It is funny to see conservatives rushing to support Supreme Court Justice Samuel Alito who told an Italian-American lawyers’ gathering that he is tired of hearing people question the fact that six of the nine current justices on the Supreme Court are Roman Catholic as if there was something wrong with that fact. Just five minutes ago these same conservatives were extolling the Catholic difference. Alas.
In the AP story linked above, someone whose judgment I value, Notre Dame law prof Rick Garnett, said, "It's not the calling of a Catholic judge to enforce the teachings of the faith. It's the calling of a Catholic judge, as well as he or she can, to interpret and apply the laws of the political community." Garnett is a careful thinker with a careful mind, but others less careful tend to see the estuary where religion and politics meet not as a place to swim carefully but as a place to make a splash. Catholic conservatives are quick to denounce Catholic public officials who do not echo their thoughts about how one does or does not legislate regarding abortion policy. And, yes, there is a difference between making judgments about the morality of abortion and making judgments about how, in this pluralistic society at this historical moment, one should legislate on the subject. And, no that difference is not as wide as some liberals think, but it is not as narrow as some conservatives think either.
But, why should judges get a pass? There is a variety of conservative thought about the role of a judge that sees them essentially as a computer. You put in the Constitution, add the facts of the case, hit "enter" and the decision pops out. But, that is not how Constitutional interpretation works. (It is also not how computers work as I am reminded every time Microsoft Word automatically turns the "e" in episcopal into an upper-case "E" and I have to go back and correct it.) Those who argue that judges must follow "the original intent" of the Founders overlook the historical fact that different Founders read the Constitution differently themselves, as evidenced by the fact that they immediately fell into two different political parties.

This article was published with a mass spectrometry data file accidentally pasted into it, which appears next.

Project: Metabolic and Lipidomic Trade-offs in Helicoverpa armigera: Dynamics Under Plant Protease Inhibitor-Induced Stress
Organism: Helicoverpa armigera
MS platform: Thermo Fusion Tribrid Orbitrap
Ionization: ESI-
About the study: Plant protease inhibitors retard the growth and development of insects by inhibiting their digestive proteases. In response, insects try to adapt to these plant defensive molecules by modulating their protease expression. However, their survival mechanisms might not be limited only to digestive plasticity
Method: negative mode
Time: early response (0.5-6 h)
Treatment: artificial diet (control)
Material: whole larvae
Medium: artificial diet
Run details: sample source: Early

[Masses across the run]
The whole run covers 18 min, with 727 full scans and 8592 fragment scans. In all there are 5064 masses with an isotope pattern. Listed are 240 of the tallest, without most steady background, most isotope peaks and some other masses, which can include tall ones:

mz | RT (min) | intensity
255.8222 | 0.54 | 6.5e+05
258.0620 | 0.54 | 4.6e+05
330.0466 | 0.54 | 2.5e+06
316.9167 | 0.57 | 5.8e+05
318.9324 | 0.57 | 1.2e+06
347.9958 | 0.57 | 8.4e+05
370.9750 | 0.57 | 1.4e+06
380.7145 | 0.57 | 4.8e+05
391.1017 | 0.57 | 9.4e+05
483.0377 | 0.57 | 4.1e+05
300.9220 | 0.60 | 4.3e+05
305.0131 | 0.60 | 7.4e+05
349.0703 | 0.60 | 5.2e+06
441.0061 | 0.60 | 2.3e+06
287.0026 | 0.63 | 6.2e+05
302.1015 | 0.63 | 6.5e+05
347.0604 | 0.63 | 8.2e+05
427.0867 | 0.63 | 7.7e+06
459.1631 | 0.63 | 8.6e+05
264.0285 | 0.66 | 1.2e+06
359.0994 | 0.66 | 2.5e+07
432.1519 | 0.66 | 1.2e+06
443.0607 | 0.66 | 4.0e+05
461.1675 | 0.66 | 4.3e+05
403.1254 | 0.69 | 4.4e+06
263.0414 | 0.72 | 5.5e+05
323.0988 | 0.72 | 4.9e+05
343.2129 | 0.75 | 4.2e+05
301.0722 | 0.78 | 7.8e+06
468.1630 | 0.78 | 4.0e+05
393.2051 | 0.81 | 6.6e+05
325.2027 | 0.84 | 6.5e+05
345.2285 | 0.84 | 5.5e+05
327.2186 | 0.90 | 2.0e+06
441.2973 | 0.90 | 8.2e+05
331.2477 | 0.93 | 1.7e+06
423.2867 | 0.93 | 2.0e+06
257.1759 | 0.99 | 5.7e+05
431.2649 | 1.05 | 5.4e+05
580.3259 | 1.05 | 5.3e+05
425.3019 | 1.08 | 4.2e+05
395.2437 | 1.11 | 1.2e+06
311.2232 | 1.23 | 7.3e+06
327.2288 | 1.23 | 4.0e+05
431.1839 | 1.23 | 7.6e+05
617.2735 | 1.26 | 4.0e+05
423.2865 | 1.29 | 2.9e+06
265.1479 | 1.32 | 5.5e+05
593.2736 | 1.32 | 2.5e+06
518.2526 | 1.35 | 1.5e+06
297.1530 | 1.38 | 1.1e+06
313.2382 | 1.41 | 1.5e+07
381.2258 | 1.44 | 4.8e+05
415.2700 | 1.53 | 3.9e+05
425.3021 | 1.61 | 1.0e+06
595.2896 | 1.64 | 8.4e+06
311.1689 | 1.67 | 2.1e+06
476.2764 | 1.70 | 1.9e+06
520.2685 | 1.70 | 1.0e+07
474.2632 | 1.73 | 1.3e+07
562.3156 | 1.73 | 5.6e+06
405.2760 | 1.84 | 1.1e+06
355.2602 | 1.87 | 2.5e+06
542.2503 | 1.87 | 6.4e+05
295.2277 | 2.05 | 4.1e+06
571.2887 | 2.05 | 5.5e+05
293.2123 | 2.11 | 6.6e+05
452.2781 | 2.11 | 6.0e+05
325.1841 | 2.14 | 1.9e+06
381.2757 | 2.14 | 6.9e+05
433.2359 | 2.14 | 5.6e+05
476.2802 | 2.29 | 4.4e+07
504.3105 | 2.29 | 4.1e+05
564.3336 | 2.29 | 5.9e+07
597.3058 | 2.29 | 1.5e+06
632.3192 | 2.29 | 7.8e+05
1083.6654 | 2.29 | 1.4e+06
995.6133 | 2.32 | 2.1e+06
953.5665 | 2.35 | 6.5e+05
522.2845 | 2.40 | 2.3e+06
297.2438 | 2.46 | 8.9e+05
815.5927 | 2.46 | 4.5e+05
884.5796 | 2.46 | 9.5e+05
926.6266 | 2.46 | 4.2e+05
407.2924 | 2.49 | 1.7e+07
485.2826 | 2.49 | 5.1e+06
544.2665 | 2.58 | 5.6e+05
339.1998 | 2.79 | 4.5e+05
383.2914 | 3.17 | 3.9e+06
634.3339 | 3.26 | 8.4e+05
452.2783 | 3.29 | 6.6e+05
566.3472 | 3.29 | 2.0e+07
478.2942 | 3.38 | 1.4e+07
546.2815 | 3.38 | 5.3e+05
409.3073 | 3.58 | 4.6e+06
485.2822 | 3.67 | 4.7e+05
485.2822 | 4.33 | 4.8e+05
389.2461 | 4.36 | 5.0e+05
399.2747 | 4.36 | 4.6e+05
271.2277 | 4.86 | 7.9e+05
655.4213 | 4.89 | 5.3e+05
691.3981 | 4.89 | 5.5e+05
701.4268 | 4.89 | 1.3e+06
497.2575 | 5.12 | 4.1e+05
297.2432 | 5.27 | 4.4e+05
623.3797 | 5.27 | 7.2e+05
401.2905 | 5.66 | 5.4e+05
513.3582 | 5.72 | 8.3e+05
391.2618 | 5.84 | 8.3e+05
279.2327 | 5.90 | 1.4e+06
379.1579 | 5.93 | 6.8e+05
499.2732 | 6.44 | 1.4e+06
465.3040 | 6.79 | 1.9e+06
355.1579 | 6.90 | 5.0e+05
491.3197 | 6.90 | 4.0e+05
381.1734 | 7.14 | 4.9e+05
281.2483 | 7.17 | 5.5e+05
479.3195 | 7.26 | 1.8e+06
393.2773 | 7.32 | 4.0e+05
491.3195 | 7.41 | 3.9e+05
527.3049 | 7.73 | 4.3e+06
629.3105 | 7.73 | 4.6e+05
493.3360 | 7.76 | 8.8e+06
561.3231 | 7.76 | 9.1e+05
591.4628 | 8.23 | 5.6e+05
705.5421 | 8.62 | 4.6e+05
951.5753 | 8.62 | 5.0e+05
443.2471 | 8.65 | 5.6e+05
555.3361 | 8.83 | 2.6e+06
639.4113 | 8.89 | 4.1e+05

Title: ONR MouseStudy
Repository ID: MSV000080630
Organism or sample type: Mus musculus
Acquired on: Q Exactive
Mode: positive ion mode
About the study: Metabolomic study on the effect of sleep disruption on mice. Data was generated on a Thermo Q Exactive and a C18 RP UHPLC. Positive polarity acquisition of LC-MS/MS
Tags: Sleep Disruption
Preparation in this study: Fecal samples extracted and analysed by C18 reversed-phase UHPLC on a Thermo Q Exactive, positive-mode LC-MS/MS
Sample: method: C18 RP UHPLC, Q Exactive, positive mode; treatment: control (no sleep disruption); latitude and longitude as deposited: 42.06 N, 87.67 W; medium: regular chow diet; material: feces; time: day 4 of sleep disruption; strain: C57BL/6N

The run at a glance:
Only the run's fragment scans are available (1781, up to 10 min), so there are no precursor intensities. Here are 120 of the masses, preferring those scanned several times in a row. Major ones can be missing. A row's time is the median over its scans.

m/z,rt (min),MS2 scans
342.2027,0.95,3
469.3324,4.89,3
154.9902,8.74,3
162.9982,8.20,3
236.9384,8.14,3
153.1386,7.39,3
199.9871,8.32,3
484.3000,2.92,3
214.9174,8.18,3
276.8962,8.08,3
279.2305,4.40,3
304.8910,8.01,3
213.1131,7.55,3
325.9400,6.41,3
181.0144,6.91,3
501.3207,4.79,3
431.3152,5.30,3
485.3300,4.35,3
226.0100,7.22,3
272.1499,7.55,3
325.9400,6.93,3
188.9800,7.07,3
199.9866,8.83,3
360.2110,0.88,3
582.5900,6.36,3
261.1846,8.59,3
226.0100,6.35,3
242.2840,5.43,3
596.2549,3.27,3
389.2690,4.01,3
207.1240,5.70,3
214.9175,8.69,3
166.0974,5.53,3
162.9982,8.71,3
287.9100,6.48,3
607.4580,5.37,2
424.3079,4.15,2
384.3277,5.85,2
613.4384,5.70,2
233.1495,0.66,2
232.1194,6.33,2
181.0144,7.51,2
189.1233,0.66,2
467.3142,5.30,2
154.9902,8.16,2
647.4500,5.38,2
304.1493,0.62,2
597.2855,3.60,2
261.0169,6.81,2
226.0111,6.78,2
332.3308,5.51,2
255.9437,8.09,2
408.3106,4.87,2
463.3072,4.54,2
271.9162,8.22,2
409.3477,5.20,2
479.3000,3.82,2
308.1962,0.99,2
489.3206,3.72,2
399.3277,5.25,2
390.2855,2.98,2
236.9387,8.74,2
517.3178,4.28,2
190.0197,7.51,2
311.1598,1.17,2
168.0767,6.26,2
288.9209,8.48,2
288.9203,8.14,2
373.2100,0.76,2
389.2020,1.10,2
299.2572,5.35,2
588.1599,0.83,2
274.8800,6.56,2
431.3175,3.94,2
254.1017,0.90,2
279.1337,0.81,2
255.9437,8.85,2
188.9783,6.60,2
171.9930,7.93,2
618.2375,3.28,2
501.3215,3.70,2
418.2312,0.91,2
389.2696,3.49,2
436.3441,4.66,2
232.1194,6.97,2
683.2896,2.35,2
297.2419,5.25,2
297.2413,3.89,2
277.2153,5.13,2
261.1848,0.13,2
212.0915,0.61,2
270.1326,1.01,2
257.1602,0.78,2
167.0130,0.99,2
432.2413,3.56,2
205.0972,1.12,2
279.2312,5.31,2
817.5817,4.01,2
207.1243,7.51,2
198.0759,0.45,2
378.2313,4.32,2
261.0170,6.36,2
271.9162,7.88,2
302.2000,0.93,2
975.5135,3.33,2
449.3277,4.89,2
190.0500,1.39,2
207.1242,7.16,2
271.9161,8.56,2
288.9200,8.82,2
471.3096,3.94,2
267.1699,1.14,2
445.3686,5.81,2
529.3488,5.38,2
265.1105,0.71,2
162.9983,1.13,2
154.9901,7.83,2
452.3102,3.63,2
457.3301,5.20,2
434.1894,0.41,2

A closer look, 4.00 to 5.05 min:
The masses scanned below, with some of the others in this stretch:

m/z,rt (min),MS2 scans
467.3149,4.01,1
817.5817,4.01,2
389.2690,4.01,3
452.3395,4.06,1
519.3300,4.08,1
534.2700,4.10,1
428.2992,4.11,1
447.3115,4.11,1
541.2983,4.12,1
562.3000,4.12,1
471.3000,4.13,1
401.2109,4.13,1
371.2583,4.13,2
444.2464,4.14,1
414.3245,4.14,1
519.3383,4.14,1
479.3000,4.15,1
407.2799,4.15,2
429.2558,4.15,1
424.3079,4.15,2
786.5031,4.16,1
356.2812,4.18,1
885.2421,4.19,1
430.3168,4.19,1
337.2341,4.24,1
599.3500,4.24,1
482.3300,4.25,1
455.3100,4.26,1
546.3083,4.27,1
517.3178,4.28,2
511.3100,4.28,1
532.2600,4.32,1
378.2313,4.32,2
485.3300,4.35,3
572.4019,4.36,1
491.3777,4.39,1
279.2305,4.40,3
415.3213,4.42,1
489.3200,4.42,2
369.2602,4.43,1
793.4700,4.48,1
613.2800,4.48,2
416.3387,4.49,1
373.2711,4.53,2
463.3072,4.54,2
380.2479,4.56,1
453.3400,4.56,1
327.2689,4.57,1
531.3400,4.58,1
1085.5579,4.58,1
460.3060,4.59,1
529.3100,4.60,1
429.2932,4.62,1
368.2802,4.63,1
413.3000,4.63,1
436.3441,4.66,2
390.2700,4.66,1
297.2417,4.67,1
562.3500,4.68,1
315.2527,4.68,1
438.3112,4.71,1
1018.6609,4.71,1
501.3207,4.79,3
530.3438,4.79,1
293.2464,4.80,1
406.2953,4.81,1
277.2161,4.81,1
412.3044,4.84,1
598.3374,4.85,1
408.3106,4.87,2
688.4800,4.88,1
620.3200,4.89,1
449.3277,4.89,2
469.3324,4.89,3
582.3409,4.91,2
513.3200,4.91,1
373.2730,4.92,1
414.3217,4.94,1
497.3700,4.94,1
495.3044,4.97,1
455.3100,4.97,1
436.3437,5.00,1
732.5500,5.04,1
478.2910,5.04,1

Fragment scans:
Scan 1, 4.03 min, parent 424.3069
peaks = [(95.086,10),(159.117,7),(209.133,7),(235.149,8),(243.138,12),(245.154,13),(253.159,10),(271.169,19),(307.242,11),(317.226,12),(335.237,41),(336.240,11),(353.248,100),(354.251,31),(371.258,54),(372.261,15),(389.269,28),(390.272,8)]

But, what about this Catholic difference? It is worth remembering that Justice Scalia, for example, does not say that he opposes Roe v. Wade because it misunderstands the rights of the human person. He objects to the decision because it removed the issue from the jurisdiction of the states. The U.S. Constitution, which has become an idol for people like Princeton Professor Robert George, got many things wrong, including the decision to consider black Americans not as humans but as property. Right or wrong, it clearly states that citizens are "born" or naturalized. Life may begin at conception but citizenship does not and the Court only concerns itself with the rights of citizens. That, at least, is Scalia’s position.
I actually think Catholicism should make a difference, that the difference should be debatable without charges of bigotry flying, and that our entire society would benefit from asking candidates, and judicial nominees, to explain how their faith informs and influences their decision-making. I am tired of the kabuki dance aspect of Senate confirmation hearings for judicial nominees. I do not expect a candidate or a nominee to be a theologian, but it turns out when you consider that all five of the members of the conservative majority on the Court are Catholic, it is hard to attribute that entirely to coincidence. I would hope that a Catholic would see, and see easily, why the view of freedom articulated in Planned Parenthood v. Casey is wrong. I would hope a Catholic would have a different sense of personhood than a non-Catholic.